As a leading convener in the cancer arena, LLS is teaming up with industry, regulators, other advocacy organizations and major, renowned medical centers and researchers, to bring this effort to life. A vital voice the organization is bringing to the table is that of parents who have lost children to pediatric cancer. LLS has enlisted one of the most influential parent advocates in the pediatric cancer community, Julie Guillot, who lost her son Zach to one of the deadliest forms of blood cancer, acute myeloid leukemia (AML), when he was just nine years old. Guillot is working with LLS to generate alliances and support for a new master clinical trial using precision medicine for pediatric cancers, a key component of The LLS Children’s Initiative.
“It’s too late for my son Zach, who endured round after round of brutal chemotherapy treatments, radiation and bone marrow transplants over the four years he fought his AML,” said Guillot. “Ultimately the toxicity of the treatments was too much and he died at age nine. Losing Zach was unimaginably devastating to my family and me, but his struggle makes me all the more relentless about the urgency of speeding the development of better treatments. Working together we can save the lives of thousands of kids just like Zach.”
LLS is taking on children’s cancer from every direction, more than doubling its investment in pediatric cancer research, while expanding services to help children and families cope with the financial, emotional and psychological impacts of a cancer diagnosis. The organization continues to lead with innovative new clinical trial models that use next-generation genomic technologies, and plans to launch its global precision medicine master clinical trial in pediatric acute leukemia early next year.
“It will take an unprecedented collaboration to bring this global clinical trial to fruition and LLS has the track record and is the right organization to bring all the stakeholders together,” said Nichols. “Our successful Beat AML Master Clinical Trial for adults with AML, launched in 2016, shows we can get this done, and is a model we aim to replicate for children. Just like with Beat AML, LLS will be the sponsor of this trial, leveraging our unique position as a nonprofit organization who puts patients first to bring new and better therapies to patients, faster.”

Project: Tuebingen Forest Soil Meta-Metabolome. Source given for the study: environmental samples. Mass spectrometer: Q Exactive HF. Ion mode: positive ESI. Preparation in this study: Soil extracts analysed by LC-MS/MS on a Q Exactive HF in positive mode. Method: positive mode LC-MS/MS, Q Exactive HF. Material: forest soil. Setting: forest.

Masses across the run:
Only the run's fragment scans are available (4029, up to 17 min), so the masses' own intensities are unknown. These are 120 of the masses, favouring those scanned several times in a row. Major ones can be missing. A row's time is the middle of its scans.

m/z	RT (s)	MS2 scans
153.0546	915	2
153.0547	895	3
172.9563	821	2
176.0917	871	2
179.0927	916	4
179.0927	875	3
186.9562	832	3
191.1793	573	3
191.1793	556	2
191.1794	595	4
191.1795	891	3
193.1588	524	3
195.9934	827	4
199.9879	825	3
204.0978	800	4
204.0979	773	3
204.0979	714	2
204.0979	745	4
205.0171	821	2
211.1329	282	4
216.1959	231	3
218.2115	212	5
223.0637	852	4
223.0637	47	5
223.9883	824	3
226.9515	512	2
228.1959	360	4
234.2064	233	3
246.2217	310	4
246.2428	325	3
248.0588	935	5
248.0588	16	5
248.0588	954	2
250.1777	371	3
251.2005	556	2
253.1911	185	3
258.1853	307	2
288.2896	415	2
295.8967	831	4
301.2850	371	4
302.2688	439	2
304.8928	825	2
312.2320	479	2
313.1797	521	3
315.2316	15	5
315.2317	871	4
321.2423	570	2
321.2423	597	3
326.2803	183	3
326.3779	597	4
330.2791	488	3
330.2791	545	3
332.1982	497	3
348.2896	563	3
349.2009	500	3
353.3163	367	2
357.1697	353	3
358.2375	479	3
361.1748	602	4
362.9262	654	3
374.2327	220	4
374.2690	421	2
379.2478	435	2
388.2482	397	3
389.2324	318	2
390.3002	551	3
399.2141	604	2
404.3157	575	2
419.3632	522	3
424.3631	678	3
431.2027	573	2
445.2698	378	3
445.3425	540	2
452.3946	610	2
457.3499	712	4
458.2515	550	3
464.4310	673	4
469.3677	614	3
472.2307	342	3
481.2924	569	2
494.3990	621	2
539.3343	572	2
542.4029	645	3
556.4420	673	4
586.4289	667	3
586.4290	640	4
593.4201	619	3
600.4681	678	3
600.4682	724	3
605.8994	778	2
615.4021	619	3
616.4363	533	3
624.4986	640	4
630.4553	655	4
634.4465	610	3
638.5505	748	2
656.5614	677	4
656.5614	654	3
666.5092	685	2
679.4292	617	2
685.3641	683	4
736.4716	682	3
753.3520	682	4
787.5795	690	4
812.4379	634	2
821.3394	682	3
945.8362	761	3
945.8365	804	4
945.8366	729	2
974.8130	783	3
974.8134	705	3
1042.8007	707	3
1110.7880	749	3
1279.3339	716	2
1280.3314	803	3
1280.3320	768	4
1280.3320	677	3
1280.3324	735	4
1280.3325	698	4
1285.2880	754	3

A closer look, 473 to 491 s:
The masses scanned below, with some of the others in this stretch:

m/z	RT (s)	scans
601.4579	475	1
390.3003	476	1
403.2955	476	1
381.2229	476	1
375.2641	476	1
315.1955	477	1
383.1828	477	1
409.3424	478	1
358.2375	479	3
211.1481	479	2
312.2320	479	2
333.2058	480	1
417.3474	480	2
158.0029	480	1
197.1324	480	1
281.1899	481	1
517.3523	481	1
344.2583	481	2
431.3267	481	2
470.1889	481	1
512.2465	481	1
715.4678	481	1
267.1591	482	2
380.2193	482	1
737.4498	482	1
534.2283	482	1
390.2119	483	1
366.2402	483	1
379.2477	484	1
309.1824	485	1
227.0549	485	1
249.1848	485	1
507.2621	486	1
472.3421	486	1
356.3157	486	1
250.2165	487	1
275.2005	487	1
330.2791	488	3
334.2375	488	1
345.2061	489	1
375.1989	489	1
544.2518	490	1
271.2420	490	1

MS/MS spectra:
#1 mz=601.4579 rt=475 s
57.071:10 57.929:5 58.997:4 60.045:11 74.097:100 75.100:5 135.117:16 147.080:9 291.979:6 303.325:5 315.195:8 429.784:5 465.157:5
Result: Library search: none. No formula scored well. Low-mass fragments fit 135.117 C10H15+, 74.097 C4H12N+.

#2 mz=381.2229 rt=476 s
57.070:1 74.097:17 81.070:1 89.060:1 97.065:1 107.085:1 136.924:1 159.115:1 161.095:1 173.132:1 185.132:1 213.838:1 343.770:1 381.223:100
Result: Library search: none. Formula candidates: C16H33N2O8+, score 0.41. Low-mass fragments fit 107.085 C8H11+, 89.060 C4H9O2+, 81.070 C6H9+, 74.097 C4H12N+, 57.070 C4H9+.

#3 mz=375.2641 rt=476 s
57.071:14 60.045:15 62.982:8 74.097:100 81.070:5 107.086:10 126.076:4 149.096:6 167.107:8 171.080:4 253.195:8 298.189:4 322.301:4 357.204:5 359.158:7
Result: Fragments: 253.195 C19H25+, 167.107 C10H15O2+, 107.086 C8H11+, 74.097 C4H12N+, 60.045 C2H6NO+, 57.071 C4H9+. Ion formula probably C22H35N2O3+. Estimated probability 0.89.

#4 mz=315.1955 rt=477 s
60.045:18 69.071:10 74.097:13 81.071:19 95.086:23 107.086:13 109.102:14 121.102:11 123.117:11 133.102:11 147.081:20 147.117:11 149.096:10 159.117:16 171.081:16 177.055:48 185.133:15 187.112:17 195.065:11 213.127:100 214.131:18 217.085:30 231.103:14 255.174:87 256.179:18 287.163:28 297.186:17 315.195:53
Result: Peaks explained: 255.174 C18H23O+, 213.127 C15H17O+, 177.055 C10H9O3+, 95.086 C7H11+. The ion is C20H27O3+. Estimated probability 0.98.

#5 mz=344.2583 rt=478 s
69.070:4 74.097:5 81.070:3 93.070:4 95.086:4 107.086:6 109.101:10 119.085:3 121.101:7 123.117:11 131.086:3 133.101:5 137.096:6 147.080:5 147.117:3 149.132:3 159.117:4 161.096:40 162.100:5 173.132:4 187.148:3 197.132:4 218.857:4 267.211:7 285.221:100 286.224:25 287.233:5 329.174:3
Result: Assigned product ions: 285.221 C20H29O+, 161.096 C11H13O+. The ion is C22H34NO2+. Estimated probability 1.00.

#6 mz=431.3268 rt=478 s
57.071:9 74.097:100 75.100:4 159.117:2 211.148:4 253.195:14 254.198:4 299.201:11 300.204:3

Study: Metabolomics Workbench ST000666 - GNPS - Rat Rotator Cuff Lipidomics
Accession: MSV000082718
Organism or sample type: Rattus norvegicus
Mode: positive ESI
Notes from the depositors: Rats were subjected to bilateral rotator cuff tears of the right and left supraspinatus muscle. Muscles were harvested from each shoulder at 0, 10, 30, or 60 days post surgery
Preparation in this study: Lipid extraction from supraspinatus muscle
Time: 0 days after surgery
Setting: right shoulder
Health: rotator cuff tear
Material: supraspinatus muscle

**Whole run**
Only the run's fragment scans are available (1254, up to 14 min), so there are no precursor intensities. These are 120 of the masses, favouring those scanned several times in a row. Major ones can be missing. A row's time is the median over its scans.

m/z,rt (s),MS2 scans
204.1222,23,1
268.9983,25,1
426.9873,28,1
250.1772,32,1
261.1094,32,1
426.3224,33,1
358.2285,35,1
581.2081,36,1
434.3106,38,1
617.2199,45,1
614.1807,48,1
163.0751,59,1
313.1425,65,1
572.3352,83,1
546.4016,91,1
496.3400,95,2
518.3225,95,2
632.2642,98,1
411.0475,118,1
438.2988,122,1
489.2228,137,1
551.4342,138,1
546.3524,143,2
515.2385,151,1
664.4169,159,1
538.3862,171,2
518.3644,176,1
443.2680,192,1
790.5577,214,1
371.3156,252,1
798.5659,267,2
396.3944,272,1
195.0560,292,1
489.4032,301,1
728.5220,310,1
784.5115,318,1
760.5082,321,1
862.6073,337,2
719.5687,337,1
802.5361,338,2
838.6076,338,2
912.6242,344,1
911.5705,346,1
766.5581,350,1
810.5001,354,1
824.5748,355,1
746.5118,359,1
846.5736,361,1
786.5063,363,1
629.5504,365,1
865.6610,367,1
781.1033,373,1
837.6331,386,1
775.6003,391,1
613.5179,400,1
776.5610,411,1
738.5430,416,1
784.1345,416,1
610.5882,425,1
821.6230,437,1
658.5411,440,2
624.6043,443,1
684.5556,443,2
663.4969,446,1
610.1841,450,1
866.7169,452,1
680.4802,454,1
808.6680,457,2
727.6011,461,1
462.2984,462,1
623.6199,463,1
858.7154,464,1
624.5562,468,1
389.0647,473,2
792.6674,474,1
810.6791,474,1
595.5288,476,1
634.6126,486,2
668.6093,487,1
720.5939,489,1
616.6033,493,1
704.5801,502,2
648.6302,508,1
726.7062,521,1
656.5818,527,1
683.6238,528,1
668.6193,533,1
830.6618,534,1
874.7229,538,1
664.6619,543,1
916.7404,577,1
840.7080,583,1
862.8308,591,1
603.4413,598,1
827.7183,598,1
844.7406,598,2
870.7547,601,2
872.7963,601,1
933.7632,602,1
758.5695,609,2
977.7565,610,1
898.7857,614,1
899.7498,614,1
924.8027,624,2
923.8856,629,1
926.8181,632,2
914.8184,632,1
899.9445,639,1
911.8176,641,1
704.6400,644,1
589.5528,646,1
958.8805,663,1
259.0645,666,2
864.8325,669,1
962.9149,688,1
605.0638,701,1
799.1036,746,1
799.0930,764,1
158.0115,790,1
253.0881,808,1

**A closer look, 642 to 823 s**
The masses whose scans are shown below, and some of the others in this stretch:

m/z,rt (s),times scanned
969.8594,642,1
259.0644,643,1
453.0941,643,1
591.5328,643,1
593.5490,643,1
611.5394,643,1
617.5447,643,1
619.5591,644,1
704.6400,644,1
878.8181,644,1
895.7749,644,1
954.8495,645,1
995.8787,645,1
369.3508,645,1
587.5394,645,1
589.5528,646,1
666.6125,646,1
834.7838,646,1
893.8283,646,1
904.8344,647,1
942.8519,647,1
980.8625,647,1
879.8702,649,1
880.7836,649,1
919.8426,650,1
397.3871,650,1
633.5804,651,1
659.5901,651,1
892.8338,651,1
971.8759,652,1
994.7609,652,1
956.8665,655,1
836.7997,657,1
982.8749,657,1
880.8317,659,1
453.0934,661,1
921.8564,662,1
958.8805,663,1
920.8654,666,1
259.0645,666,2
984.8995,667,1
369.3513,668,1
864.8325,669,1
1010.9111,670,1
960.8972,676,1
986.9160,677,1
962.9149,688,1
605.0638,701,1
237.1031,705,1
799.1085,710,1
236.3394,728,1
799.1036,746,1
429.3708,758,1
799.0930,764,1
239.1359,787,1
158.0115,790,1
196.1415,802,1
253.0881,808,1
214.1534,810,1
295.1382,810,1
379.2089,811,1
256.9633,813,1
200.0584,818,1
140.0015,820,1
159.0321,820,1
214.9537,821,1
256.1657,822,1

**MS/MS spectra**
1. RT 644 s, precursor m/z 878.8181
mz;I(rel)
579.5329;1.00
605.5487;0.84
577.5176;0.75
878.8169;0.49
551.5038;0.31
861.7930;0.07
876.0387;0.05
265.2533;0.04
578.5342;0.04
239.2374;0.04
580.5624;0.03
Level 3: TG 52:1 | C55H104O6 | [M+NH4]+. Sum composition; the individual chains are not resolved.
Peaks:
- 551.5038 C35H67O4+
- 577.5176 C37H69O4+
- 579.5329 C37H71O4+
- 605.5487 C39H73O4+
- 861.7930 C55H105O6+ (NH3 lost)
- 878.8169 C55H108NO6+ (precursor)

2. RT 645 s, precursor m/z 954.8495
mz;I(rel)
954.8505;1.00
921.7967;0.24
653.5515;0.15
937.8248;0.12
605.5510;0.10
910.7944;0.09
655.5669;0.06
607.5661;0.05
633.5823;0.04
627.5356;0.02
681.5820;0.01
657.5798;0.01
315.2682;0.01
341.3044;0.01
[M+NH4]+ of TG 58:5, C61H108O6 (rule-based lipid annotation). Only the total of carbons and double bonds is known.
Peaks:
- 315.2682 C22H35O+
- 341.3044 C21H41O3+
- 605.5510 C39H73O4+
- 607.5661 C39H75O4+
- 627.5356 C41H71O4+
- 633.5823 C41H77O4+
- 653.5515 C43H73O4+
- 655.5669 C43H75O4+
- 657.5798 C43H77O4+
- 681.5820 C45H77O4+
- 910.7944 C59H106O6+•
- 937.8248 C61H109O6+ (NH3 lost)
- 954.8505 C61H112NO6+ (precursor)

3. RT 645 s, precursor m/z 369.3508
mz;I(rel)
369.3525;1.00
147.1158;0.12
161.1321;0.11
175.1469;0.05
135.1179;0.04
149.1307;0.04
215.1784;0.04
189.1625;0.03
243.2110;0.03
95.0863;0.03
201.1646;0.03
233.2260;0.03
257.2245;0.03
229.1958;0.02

Nichols added that LLS is currently setting the groundwork and convening industry leaders for this collaboration, including pediatric oncologists, the U.S. Food & Drug Administration, pharmaceutical companies, parent groups and other nonprofits to identify the underlying causes of acute myeloid leukemia (AML) in these children and find or develop the right therapies to treat their disease.
Beyond the Children’s Initiative, LLS is driving forward a strategic agenda focused on the most pressing priorities in the blood cancers:
Prevention and Survivorship – Advances in next-generation genomic sequencing are leading to the first-ever discussions about halting blood cancers earlier and initiating the first-ever discussions about blood cancer prevention.
Precision Medicine and Immunotherapy – LLS pioneered the precision medicine and immunotherapy revolution, and continues to lead with innovative new clinical trial models, bringing the promise of cancer cures to more patients and their families.
Myeloma – LLS is propelling meaningful treatment advancements while raising awareness of this disease, particularly in underserved populations, including African American communities, where prevalence is twice as high as among white Americans.
Beyond Blood Cancer – LLS-funded blood cancer research has led to game changing discoveries that are now benefiting patients with other cancers and diseases.
Financial Support and Cost of Care – More than 100,000 volunteer advocates join LLS’s Office of Public Policy in working to minimize the financial toxicity of cancer.